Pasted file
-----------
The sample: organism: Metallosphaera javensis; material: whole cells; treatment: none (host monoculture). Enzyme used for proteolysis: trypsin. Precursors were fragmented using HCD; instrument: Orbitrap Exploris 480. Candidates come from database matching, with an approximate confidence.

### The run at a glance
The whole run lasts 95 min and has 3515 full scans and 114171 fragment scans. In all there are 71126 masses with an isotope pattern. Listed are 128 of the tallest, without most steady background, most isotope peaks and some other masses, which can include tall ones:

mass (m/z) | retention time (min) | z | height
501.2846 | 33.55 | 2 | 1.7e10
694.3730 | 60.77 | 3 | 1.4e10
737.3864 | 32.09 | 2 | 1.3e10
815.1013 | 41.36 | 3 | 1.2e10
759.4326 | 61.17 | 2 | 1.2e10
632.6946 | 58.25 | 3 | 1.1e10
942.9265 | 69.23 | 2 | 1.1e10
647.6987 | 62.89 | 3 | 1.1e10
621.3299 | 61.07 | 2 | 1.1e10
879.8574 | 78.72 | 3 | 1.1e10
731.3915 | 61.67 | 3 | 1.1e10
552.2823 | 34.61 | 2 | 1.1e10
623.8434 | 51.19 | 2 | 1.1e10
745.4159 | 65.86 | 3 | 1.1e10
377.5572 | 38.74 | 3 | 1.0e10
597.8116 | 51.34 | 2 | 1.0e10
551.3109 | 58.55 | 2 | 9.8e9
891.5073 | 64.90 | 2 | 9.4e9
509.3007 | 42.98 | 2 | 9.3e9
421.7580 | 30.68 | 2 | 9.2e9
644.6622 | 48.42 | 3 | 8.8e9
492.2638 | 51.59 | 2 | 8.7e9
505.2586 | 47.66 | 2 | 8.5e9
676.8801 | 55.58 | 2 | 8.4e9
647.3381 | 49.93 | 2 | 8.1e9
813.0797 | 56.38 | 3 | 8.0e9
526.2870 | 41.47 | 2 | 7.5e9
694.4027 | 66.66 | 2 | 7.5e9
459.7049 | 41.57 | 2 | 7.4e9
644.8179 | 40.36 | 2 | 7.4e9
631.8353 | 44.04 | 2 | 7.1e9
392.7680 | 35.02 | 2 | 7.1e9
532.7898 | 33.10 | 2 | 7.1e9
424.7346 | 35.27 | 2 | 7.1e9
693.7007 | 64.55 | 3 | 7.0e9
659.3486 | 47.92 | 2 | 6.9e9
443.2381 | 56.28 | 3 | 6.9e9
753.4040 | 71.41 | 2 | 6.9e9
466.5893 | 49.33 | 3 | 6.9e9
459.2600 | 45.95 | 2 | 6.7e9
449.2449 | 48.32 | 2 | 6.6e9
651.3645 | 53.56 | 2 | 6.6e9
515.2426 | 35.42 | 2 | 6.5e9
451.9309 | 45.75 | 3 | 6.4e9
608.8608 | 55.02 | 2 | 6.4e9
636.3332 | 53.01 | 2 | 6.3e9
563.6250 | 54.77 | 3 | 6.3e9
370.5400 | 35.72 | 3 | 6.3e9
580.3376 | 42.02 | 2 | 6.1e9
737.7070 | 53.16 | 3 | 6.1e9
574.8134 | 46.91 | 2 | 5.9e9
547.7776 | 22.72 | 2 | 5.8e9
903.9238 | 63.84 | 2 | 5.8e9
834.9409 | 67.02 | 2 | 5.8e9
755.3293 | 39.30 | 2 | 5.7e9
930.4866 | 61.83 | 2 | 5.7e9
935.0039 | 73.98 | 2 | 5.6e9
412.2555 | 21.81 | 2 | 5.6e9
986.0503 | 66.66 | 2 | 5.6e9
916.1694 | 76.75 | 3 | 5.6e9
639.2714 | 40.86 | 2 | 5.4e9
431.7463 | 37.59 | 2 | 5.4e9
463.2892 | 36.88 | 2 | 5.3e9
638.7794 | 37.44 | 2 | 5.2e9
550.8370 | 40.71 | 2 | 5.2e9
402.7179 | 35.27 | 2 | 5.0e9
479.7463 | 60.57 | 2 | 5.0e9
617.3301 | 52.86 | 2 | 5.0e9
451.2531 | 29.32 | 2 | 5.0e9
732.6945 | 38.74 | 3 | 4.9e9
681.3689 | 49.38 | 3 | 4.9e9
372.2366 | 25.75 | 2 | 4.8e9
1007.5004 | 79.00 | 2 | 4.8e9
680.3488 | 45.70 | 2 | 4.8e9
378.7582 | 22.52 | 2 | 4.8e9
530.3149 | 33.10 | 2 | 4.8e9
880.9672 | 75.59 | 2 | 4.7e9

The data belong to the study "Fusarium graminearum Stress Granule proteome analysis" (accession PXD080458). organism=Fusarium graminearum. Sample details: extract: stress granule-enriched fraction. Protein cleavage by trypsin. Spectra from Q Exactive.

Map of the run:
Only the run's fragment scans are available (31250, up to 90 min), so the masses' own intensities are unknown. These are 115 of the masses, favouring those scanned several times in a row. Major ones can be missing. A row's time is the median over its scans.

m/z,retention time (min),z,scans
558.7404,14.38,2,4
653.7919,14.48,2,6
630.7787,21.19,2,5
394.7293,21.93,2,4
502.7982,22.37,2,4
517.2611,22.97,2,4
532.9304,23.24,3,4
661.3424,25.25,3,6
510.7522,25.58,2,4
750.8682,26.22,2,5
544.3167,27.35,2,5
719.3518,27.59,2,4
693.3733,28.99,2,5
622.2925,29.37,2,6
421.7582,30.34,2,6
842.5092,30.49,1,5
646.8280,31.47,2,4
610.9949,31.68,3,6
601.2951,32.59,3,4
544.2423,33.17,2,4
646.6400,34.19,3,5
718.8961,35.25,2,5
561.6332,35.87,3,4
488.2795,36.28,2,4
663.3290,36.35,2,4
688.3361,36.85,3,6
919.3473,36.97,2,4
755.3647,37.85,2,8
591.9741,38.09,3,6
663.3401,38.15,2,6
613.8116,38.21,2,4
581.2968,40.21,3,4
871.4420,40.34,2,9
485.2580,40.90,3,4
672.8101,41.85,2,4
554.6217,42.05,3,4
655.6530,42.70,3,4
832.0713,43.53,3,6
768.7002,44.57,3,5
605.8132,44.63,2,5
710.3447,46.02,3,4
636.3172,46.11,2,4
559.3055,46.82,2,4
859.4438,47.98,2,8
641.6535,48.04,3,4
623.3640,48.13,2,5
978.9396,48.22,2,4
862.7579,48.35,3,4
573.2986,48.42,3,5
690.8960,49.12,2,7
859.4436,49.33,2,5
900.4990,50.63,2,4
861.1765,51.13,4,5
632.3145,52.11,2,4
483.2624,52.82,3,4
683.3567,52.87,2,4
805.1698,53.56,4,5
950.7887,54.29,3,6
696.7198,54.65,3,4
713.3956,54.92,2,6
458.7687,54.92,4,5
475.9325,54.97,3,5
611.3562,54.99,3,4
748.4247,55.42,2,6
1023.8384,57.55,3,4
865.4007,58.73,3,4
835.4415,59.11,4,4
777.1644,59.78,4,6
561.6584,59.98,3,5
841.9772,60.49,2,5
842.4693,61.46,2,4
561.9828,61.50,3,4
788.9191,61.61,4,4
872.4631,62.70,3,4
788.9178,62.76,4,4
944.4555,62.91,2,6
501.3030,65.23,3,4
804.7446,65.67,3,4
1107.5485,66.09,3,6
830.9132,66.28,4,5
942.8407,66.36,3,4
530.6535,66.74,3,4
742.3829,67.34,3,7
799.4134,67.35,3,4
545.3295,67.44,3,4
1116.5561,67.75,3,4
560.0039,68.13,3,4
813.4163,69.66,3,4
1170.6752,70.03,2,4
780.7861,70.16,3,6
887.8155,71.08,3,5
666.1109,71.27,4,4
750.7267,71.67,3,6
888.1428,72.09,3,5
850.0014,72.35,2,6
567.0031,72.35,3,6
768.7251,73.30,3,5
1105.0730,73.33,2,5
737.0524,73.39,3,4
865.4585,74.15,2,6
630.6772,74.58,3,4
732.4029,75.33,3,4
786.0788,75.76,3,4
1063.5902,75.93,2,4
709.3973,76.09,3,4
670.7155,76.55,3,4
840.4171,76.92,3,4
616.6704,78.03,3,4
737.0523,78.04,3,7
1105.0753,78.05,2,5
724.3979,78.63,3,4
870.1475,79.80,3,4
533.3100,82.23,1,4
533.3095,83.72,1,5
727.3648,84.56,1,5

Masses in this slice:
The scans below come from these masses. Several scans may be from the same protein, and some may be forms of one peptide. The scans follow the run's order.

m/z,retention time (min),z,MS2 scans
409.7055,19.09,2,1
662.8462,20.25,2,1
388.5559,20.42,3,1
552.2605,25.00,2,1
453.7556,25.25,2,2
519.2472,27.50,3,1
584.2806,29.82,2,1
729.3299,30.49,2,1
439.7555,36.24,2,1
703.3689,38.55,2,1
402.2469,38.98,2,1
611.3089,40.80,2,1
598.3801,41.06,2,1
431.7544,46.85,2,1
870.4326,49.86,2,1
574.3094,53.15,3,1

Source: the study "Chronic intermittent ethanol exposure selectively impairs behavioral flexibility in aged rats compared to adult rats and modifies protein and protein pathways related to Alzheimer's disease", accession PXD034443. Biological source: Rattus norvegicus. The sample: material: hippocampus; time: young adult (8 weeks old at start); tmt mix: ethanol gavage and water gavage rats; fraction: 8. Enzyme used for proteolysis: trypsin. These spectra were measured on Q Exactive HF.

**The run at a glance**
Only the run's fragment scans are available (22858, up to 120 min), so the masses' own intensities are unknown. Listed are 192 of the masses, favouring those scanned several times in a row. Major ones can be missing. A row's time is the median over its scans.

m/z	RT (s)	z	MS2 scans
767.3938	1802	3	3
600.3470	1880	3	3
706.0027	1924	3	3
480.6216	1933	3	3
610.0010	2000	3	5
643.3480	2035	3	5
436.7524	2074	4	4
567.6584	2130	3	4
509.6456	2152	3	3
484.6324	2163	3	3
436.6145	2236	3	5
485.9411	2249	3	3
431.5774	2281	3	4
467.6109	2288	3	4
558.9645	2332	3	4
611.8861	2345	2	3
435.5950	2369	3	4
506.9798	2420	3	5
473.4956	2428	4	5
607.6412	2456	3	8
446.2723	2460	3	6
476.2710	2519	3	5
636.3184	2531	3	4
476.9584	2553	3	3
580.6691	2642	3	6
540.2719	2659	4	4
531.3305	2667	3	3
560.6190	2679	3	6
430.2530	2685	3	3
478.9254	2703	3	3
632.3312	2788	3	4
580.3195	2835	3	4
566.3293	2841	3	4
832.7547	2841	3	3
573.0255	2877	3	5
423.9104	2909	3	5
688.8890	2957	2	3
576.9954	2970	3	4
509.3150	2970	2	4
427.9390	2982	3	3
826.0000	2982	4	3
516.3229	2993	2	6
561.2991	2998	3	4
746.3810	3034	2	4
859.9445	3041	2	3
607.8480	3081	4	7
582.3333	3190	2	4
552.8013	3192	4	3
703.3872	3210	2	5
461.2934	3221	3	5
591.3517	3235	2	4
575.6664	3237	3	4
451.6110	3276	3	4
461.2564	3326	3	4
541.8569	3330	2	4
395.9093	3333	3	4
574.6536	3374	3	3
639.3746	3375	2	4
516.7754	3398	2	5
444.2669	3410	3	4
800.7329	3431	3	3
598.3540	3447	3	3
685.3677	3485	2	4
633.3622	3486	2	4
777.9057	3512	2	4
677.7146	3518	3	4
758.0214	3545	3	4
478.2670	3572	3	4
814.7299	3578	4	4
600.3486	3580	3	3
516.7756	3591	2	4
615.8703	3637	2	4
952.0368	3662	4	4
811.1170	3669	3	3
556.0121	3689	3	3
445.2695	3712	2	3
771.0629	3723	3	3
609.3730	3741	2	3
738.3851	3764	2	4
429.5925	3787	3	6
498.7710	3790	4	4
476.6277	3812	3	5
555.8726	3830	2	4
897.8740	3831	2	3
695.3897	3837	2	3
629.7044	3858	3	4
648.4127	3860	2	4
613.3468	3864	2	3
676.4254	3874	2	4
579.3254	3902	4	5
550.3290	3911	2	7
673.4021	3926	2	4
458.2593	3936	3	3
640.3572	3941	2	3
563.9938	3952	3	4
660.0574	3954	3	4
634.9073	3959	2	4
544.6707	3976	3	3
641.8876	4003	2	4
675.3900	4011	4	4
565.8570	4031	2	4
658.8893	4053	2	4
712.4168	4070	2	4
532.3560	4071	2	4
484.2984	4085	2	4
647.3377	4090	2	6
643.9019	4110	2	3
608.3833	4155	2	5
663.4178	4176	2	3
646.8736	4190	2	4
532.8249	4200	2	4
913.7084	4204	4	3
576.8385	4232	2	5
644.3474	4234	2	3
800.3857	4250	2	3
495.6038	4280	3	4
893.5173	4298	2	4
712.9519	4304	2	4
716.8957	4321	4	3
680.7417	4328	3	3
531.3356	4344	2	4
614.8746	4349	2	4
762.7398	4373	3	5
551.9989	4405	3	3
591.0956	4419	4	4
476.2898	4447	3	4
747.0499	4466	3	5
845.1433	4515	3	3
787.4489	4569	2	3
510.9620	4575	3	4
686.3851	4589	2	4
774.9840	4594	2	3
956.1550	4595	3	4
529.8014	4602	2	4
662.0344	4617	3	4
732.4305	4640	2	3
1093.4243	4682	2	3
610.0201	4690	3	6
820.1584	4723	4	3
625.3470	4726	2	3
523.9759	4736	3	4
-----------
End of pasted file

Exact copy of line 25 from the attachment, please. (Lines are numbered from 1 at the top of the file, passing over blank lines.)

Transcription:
644.6622 | 48.42 | 3 | 8.8e9